Stand down – lots of other things going on – nothing to see here – see you next week.
No post today: I’m taking a day off holiday.
No post today: I’m on holiday!
Vendors may only disclose to project members under an NDA.
This article is a companion piece to one that I wrote soon after the advent of Meltdown and Spectre, Meltdown and Spectre: thinking about embargoes and disclosures, and another which I wrote more recently, Security disclosure or vulnerability management?. I urge you to read those first, as they provide background and context to this article which I don’t plan to reiterate in full. The focus of this article is to encourage open source projects to consider a specific aspect of the security disclosure/vulnerability management process: people.
A note about me and the background for this article. I’m employed by Red Hat – a commercial vendor of open source software – and I should make the standard disclosure that the views expressed in this article don’t necessarily reflect those of Red Hat (though they may!). The genesis of this article was a conversation I had as part of my membership of the Confidential Computing Consortium, of which Enarx (a project of which I’m a co-founder) is a member. During a conversation with other members of the Technical Advisory Board, we were discussing the importance of having a vulnerability management process (or whatever you wish to call it!), and a colleague from another organisation raised a really interesting point: what about NDAs?
What’s an NDA?
Let’s start with the question: “what’s an NDA”? “NDA” stands for Non-Disclosure Agreement, and it’s a legal document signed by one or more individuals or organisations agreeing not to disclose confidential material. NDAs have a bad reputation in the wider world, as they’re sometimes used as “gagging orders” within legal settlements by powerful people or organisations in cases of, for instance, harassment. They are, however, not all bad! In fact, within the technology world, at least, they’re a very important tool for business.
Let’s say that company A is a software vendor, and creates software that works with hardware (a video card, let’s say) from company B. Company B wants to ensure that when its new product is released, there is software ready to make use of it, so that consumers will want to use it. In order to do that, Company A will need to know the technical specifications of the video card, but Company B wants to ensure that these aren’t leaked to the press – or competitors – before release. NDAs to the rescue! Company A can sign an NDA with Company B, agreeing not to disclose technical details about Company B’s upcoming products and plans to anyone outside Company A until the plans are public. If it’s a “two-way NDA”, and Company B signs it as well, then Company A can tell Company B about their plans for selling and marketing their new software, for instance, to help provide business partnership opportunities. If either of parties breaks the terms of the agreement, then it’s time for expensive legal proceedings (which nobody wants) and the likelihood that any trust from one to the other will break down, leading to repercussions later.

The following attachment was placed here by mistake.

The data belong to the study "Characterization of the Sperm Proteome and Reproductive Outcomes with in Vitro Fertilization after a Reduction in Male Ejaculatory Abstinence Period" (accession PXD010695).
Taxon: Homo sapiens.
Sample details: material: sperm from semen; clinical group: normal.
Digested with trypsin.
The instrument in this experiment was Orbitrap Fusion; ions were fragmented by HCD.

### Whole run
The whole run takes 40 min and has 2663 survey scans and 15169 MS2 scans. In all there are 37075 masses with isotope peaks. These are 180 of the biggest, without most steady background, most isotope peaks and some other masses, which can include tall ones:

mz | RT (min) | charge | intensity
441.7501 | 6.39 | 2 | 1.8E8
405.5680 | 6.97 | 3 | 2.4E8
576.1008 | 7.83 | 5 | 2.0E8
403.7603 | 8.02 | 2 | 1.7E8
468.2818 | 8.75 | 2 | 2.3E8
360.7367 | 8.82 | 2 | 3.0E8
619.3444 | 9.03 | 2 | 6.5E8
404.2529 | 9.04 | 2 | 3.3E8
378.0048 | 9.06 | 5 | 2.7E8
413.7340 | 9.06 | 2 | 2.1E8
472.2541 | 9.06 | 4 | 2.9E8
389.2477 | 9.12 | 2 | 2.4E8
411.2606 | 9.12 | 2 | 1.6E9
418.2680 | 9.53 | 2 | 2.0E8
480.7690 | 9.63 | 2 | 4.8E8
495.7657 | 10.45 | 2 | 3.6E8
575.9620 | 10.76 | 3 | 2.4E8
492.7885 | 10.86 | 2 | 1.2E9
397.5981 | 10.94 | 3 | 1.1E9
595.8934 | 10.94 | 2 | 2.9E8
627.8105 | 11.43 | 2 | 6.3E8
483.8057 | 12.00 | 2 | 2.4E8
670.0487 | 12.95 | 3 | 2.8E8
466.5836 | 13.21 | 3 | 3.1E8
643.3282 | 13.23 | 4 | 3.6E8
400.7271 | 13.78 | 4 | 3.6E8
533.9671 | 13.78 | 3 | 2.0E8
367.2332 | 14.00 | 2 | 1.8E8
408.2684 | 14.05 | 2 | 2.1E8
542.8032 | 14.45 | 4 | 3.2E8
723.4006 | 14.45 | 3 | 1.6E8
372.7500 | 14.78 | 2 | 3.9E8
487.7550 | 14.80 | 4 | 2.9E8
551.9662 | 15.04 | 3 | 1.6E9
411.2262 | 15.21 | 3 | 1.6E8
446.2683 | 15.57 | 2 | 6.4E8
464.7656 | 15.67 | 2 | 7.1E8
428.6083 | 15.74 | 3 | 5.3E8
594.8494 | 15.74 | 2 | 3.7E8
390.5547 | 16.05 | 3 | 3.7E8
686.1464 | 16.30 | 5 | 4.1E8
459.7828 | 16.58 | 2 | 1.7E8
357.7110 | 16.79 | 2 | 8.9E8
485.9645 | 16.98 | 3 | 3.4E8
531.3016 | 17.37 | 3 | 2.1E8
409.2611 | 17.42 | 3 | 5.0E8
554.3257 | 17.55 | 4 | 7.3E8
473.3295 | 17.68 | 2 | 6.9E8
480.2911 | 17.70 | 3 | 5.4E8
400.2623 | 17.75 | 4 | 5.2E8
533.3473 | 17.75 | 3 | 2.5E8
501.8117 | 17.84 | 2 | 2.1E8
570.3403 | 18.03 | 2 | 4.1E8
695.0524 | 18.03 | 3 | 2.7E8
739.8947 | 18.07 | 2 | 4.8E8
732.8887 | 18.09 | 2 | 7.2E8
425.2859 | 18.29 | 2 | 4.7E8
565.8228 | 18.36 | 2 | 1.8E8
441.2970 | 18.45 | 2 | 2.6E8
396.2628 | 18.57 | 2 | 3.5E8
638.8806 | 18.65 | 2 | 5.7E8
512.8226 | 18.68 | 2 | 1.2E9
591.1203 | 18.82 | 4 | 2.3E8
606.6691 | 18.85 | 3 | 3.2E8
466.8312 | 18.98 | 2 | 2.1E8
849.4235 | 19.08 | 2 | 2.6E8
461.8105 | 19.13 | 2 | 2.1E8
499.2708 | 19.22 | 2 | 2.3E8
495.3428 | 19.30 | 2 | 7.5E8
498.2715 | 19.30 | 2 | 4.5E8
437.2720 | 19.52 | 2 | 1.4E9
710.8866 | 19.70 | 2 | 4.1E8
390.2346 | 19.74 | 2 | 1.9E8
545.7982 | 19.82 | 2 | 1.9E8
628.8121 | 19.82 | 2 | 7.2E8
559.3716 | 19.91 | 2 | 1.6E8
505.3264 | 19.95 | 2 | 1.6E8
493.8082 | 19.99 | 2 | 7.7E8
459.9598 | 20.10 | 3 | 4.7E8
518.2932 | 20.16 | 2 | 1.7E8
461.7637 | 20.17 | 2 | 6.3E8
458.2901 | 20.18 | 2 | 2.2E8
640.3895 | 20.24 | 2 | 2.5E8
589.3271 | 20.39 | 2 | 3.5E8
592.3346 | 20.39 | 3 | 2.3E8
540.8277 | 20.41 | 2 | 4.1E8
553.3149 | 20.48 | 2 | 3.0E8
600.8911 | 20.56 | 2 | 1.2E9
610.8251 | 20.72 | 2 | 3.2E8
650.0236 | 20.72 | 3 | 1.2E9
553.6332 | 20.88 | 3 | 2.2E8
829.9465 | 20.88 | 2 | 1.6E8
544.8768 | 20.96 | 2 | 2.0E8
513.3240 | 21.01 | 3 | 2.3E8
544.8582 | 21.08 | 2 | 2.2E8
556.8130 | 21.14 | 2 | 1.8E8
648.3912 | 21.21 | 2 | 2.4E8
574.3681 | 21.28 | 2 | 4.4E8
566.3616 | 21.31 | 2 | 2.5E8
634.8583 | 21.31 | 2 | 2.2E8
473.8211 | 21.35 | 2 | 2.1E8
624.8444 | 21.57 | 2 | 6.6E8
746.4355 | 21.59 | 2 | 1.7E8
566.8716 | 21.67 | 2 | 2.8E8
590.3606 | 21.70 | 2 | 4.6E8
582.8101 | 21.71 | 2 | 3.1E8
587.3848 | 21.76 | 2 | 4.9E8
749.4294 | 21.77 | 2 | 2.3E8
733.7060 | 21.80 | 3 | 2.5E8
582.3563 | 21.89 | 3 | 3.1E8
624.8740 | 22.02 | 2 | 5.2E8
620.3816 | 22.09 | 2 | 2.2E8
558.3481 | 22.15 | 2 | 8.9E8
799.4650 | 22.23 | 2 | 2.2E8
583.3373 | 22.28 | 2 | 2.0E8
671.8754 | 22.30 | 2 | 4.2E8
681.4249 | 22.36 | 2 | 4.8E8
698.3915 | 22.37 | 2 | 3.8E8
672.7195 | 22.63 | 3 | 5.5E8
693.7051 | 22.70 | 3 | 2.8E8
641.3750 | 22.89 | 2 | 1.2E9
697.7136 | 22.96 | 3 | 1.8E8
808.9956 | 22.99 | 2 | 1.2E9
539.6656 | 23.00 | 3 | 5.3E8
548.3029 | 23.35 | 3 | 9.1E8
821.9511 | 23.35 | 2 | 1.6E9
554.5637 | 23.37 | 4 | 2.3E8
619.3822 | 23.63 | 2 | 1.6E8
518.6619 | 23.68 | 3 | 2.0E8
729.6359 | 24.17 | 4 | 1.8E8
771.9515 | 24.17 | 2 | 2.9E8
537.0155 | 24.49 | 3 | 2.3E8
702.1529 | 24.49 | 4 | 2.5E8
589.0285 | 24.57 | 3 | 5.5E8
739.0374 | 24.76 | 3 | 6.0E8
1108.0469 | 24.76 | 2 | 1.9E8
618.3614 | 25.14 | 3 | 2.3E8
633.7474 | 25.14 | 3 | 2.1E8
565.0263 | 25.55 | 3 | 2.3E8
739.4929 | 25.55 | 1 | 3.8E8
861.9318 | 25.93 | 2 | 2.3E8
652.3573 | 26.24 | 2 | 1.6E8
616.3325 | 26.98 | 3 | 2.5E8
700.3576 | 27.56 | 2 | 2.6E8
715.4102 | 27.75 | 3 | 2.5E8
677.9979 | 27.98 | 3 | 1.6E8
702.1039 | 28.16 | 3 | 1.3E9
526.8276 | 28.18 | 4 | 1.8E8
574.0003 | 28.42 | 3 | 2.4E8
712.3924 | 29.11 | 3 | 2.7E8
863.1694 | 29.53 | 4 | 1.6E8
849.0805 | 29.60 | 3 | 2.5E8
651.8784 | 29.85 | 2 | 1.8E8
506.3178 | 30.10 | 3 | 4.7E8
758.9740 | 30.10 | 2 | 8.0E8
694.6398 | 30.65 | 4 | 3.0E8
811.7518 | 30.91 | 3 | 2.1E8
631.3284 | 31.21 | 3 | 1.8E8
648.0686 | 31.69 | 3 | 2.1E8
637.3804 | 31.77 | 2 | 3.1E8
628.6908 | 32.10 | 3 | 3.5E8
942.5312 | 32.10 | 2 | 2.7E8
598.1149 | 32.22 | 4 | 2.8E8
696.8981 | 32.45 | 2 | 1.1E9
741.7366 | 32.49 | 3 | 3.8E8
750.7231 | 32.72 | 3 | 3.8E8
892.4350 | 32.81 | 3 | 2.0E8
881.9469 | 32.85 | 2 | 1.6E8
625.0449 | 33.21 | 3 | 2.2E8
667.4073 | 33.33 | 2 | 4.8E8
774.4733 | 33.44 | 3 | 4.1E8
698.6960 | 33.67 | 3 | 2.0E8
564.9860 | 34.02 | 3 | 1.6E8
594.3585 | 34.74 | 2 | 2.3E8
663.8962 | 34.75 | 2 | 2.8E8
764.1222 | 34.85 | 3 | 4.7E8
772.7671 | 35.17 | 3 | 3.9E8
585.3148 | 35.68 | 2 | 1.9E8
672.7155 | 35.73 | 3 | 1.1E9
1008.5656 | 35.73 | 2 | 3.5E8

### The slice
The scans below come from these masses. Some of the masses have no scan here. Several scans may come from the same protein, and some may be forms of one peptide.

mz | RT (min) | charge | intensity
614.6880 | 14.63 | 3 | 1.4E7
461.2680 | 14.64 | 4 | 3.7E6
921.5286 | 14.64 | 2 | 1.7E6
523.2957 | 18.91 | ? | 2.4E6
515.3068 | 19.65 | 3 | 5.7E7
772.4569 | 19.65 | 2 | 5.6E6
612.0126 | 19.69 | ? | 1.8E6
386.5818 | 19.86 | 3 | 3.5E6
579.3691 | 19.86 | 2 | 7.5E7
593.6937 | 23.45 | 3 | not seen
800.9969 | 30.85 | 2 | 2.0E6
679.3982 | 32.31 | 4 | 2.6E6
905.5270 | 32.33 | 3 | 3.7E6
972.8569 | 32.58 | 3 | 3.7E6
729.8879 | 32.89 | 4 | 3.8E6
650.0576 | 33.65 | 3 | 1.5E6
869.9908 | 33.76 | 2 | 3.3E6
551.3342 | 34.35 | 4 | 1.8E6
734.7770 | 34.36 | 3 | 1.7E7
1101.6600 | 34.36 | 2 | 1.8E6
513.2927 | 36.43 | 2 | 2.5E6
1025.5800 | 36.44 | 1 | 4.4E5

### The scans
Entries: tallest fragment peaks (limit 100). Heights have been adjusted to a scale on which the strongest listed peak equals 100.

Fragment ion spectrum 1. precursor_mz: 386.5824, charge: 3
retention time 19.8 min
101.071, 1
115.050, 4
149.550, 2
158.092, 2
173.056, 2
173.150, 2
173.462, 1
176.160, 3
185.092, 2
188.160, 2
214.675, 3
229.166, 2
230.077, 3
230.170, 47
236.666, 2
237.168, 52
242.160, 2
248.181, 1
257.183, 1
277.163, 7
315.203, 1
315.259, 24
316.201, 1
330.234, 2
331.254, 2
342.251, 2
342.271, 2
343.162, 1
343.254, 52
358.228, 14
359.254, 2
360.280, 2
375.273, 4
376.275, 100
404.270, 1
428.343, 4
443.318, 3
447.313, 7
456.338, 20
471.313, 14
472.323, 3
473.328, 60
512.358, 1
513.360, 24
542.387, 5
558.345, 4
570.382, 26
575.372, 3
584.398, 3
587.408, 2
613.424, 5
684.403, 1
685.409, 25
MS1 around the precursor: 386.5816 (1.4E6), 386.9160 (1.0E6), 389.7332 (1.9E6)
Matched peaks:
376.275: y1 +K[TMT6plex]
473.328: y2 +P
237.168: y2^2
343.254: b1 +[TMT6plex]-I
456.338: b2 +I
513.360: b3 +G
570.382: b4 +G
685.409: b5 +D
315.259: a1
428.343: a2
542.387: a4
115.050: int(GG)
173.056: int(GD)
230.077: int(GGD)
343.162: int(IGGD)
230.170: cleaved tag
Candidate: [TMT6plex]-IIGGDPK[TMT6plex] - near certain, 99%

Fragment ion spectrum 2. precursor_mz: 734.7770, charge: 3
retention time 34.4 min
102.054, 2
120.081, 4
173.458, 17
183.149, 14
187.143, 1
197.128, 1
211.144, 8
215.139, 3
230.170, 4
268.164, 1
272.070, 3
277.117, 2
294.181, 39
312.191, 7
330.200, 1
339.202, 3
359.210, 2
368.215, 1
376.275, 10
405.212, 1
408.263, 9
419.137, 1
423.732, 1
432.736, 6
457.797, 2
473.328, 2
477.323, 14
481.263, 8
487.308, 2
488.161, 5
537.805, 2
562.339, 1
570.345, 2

NDAs are common in this sort of context, and employees of the companies bound by NDAs are expected to abide by them, and also not to “carry over” confidential information to a new employer if they get a new job.
What about open source?
One of the things about open source is that it’s, well, “open”. So you’d think that NDAs would be a bad thing for open source. I’d argue, however, that they have actually served a very useful purpose in the development and rise of the open source ecosystem. The reason for this is that companies are often reluctant to have individuals sign NDAs with them, and individuals are often reluctant to sign NDAs. From the company’s point of view, NDAs are more difficult to enforce against individuals, and from the individual’s point of view, the legal encumbrance of signing an NDA – or multiple NDAs – may seem daunting.
Companies, however, are used to NDAs, and have legal departments to manage them. Back in the 1990s, I remember there being a long lag time between new hardware becoming available, and the open source support for it emerging. What did emerge was typically buggy, often reverse-engineered, and rarely took advantages of the newest features offered by the hardware. From around 2000, this has changed significantly: you can expect the latest hardware capabilities to emerge into, say, the Linux kernel, pretty much as soon as the supporting hardware is available. This is to some extent because there are now a large number of companies who employ engineers to work on open source. The hardware vendors have NDAs with these companies, which means that the engineers can find out ahead of time about new features, and have support ready for them when they launch.
There’s a balancing act here, of course, because sometimes providing code implementations and making them open can give away details of hardware features before the hardware vendors are ready to disclose them. This means that some of the engineering needs to take place “behind closed doors” and only be merged into projects once the hardware vendor is ready to announce their specifications to the world. This isn’t as open as one might like. On balance, though, I’d argue that this approach has provided a net benefit to the open source community, allowing hardware vendors to keep competitive information confidential, whilst allowing the open source community access to the latest and greatest hardware features at, or soon after, release.